Q: How do I evaluate the profitability of managed vision care plans in my practice?

A: Managed vision care plans provide optometric practices with a means to attract patients to fill open appointment slots. In this respect, the discounts provided to vision plans and their members can be considered a write-off, calculated as the difference between usual and customary fees and fees paid by the vision care plan and members. In simple terms, vision plans are an investment in marketing. By accepting discounted fees, O.D.s are, in essence, “paying” a marketing fee to vision plans.

Most practices use cash basis accounting (vs. accrual accounting). As a result, the write-offs for vision plans are largely hidden. Given that these write-offs are now averaging 36% of practice gross revenue,1 it’s critically important to understand what can become the largest expense in an optometry practice.

To arrive at the write-off number, subtract the collected charge per vision plan patient from the collected charge per non-vision plan patient. (See Table 1 for an example of how to calculate a micro level financial view of a practice that accepts 50% managed vision plan patients.)

Table 1. The Economics of Vision Plans
Actual Annual Revenue (Accrual Basis) $1,508,000 (100%)
Write-Offs = 33.7% of Revenue 508,000 (33.7%)
Annual Collections (Cash Basis) $1,000,000
Total Number of Patient Exams 2,444
Number of Patient Exams With Vision Plans 1,222 (50%)
Average Gross Charge per Patient $617
Collected Charge per Patient (Non-Vision Plan) $617
Average Collected Charge per Patient (Vision Plan) $201 (32.6%)
Average Cash Collected per Patient $409
Number of Vision Plan Patients 1,222
Actual Write-off per Vision Plan Patient $416 (67.3%)
Annual Vision Plan Write-Offs $508,000 (33.7%)
Table 1 shows a calculation of vision plan write-offs for a sample practice. (Note: The numbers have been rounded for ease of review.) It is recommended that optometrists perform this calculation with their practice’s actual numbers.

When dealing with vision care plans, many practices look at revenue, but do not evaluate the profitability. With more than 50% of the U.S. population covered by some form of vision plan, it is instructional to ask, how can optometrists evaluate the true impact of vision plans on their practices?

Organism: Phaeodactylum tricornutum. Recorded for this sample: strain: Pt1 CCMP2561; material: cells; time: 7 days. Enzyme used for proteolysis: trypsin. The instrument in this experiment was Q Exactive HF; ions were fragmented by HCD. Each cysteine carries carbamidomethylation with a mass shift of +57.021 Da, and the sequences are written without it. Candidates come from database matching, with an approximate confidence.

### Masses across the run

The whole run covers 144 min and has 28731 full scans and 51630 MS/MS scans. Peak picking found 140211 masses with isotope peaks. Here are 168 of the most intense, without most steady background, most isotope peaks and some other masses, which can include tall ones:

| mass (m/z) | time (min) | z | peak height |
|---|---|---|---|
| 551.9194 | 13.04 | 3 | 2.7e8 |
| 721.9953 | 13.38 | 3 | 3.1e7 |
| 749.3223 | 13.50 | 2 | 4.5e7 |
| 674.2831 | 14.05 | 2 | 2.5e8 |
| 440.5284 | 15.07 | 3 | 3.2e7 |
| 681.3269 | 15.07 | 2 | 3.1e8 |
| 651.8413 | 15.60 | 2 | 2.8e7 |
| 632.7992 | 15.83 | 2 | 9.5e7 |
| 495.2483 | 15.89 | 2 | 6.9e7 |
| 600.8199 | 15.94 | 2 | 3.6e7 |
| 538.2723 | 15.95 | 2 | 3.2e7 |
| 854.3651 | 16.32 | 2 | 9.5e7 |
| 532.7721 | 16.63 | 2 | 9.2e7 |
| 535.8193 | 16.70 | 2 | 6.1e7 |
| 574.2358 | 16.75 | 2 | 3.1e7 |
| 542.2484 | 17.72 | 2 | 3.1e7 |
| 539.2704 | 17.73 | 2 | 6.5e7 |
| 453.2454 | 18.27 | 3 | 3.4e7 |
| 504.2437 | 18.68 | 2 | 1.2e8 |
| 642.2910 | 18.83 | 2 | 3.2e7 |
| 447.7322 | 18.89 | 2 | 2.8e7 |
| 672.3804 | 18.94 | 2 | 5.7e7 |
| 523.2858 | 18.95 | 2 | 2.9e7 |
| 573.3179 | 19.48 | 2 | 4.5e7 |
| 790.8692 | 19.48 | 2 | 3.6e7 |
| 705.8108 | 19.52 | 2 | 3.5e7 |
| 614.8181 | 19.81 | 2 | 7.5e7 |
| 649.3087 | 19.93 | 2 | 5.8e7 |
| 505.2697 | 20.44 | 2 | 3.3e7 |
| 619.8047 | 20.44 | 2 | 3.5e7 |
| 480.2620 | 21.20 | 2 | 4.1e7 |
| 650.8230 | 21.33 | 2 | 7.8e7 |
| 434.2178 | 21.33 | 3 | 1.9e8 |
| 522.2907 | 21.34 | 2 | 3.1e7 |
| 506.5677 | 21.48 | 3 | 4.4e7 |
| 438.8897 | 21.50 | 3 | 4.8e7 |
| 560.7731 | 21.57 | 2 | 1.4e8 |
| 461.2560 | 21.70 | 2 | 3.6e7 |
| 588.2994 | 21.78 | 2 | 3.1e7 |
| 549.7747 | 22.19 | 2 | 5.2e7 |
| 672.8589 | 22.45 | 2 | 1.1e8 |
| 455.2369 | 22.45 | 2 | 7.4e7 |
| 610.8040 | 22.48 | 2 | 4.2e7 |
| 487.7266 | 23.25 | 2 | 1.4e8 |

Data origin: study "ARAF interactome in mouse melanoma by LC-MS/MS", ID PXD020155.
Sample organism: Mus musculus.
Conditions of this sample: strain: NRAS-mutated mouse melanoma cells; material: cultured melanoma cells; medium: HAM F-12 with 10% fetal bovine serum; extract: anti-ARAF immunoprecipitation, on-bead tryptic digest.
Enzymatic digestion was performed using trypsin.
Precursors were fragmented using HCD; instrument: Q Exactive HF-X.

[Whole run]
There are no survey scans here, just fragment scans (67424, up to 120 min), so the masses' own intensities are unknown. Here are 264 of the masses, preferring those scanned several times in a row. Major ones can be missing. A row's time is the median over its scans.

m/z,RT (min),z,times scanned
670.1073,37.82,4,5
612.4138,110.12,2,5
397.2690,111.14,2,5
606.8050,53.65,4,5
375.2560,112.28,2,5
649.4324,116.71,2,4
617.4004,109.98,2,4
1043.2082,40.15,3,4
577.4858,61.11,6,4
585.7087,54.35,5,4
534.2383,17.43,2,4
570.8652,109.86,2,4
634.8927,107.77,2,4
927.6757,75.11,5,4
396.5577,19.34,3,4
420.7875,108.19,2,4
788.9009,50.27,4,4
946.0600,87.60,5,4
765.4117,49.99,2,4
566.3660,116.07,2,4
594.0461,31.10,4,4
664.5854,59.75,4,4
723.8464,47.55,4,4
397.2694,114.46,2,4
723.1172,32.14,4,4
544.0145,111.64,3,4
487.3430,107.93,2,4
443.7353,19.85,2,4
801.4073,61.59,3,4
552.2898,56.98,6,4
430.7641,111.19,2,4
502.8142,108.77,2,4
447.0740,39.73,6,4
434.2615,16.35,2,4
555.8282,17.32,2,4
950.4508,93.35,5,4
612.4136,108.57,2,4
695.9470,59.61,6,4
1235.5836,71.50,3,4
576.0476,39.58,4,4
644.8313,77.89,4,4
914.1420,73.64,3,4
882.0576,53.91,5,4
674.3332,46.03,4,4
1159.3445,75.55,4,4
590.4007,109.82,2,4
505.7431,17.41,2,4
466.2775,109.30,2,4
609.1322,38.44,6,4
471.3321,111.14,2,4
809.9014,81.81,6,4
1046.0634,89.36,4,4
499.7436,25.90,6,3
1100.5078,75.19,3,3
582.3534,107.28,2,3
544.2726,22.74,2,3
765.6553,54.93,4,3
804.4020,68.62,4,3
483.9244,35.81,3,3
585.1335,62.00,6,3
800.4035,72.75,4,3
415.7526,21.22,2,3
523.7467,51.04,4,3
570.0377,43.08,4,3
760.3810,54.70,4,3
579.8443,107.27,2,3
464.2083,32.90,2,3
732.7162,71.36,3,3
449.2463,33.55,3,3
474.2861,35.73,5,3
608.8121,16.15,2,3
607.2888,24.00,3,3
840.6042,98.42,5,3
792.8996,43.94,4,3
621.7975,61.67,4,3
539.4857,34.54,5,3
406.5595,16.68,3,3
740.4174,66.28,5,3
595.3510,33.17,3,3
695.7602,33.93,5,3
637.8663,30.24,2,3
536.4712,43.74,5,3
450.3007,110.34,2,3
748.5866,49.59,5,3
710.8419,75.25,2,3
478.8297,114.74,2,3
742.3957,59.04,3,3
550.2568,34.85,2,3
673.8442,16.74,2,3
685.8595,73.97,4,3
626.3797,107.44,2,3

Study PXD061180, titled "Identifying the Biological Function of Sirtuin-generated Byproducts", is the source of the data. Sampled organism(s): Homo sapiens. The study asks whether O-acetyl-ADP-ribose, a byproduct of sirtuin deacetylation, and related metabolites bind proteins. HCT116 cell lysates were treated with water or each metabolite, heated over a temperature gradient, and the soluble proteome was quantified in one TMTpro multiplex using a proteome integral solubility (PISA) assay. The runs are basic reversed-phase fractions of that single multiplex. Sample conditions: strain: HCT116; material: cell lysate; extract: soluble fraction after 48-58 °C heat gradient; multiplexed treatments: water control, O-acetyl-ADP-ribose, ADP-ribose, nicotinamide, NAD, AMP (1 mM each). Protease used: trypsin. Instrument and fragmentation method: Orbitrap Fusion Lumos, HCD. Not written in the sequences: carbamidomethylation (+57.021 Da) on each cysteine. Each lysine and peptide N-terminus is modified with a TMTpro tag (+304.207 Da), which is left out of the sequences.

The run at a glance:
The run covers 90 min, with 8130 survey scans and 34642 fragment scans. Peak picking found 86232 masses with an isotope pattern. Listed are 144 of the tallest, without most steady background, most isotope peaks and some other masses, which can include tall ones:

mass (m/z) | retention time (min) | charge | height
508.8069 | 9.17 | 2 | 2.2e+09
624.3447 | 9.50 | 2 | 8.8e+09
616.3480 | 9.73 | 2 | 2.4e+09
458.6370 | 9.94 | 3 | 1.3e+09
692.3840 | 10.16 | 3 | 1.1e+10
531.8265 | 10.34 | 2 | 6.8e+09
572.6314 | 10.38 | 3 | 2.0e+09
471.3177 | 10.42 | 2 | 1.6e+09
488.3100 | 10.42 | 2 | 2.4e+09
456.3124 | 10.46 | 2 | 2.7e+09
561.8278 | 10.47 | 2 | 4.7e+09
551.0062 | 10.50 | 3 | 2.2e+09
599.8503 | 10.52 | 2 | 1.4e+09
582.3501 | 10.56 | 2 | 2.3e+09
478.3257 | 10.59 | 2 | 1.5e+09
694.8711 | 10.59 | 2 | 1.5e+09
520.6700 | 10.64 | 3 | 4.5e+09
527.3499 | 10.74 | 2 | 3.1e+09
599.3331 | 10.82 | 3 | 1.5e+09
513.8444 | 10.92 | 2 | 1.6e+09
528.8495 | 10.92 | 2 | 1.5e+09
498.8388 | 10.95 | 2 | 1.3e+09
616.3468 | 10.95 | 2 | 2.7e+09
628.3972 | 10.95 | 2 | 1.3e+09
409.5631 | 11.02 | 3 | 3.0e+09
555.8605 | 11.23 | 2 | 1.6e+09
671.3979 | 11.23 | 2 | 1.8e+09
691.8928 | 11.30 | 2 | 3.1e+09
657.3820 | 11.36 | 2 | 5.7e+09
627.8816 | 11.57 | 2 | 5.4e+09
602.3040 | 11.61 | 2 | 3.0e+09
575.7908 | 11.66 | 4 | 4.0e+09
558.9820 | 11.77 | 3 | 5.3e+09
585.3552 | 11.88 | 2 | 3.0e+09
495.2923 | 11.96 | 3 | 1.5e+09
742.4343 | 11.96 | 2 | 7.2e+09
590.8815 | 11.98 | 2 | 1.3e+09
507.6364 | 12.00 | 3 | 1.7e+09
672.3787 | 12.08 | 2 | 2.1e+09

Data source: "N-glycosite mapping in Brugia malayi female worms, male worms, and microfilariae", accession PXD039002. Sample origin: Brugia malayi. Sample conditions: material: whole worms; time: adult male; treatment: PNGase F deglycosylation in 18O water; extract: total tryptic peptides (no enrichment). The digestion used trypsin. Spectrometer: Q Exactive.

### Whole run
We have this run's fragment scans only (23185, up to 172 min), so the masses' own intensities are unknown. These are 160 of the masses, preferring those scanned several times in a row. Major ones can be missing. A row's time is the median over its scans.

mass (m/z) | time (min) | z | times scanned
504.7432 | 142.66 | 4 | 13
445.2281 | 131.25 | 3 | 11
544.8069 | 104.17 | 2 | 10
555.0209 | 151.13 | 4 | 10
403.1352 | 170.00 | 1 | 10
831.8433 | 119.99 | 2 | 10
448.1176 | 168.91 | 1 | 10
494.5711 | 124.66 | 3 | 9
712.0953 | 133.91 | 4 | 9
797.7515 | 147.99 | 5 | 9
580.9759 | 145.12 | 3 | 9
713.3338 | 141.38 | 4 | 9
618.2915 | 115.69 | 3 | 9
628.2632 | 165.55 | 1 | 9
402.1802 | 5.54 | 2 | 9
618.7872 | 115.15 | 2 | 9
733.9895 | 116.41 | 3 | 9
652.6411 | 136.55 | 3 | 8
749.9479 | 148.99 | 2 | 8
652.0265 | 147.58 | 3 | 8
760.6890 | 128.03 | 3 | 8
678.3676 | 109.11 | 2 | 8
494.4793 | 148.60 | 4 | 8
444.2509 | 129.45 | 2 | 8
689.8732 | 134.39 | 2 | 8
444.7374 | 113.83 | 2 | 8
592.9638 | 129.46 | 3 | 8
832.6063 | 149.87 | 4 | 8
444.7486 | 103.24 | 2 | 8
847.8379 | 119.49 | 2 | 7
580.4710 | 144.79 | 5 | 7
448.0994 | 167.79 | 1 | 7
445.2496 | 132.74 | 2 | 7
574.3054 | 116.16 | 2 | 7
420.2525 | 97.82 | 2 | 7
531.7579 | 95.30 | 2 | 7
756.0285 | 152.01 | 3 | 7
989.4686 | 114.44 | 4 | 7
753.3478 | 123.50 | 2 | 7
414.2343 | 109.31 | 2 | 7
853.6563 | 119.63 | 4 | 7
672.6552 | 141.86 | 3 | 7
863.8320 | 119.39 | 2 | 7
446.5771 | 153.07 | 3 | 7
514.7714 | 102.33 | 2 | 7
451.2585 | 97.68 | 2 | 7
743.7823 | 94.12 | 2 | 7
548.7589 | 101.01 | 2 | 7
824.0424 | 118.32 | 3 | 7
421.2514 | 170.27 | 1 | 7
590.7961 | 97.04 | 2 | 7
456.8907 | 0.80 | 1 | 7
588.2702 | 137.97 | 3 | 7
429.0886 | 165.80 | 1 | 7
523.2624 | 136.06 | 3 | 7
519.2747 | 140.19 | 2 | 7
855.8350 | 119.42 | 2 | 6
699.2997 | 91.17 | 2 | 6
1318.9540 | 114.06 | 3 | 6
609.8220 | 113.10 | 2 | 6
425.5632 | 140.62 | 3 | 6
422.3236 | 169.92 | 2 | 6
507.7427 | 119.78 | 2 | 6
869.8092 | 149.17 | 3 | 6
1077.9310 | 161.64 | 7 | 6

Step one: Using the prior year’s profit and loss statement, O.D.s can identify their total fixed cost of operations. A list might look like this:

Staff labor: $250,000

O.D. labor (the total base salary cost of replacing yourself and associates): $150,000

Occupancy (rent, maintenance, etc.): $100,000

Insurances: (malpractice, property, casualty): $10,000

Total value of your equipment divided by reasonable useful life: $315,000 ÷ 7 years = $45,000

Total: $555,000

Step two: Divide the total cost of operations by the number of comprehensive exams provided (we’ll use 3,000). The result is the chair cost. In this case, $555,000 ÷ 3,000 = $185.

This number is the approximate cost of providing an exam. However, recognize that this cost will vary quite dramatically depending on the O.D,’s ability to fill capacity. Using the 3,000 exams in the above example, and assuming a 260-day year, the optometrist would have seen an average of 11.5 patients per day. One can then surmise that the 13th patient’s chair cost is significantly less than that of the first patient. This excess capacity is often the rationalization for accepting vision plans.

Step three: Armed with the estimated chair cost, the optometrist can calculate the average revenue resulting from each of the plans with which they participate. This can be reasonably calculated by taking the last 10 patients seen for each plan and calculating the O.D.’s reimbursement vs. their usual and customary charges for these patients.

With this data, optometrists are now prepared to answer a broad range of key questions:

  • Does the accounting system provide the information needed to make good business decisions?
  • Is the optometrist operating at capacity or is there room in the schedule for more patients?
  • To accept a vision plan, is the O.D. reducing time with all patients at the expense of full-pay patients?
  • What is the administrative investment made in vision plan patients vs. full-pay patients?
  • Is the optometrist maximizing the realized revenue from vision plan patients?

Whether the O.D. chooses to reduce the reliance on vision plans or makes the investments necessary to improve the return on the marketing investment within vision plans, this question is complex. Improvements to the optometrist’s financial performance will result from making a comprehensive assessment and ensuring that the practice’s performance is in alignment with the O.D.’s goals. OM

  1. Cleinman Performance Network Partners data.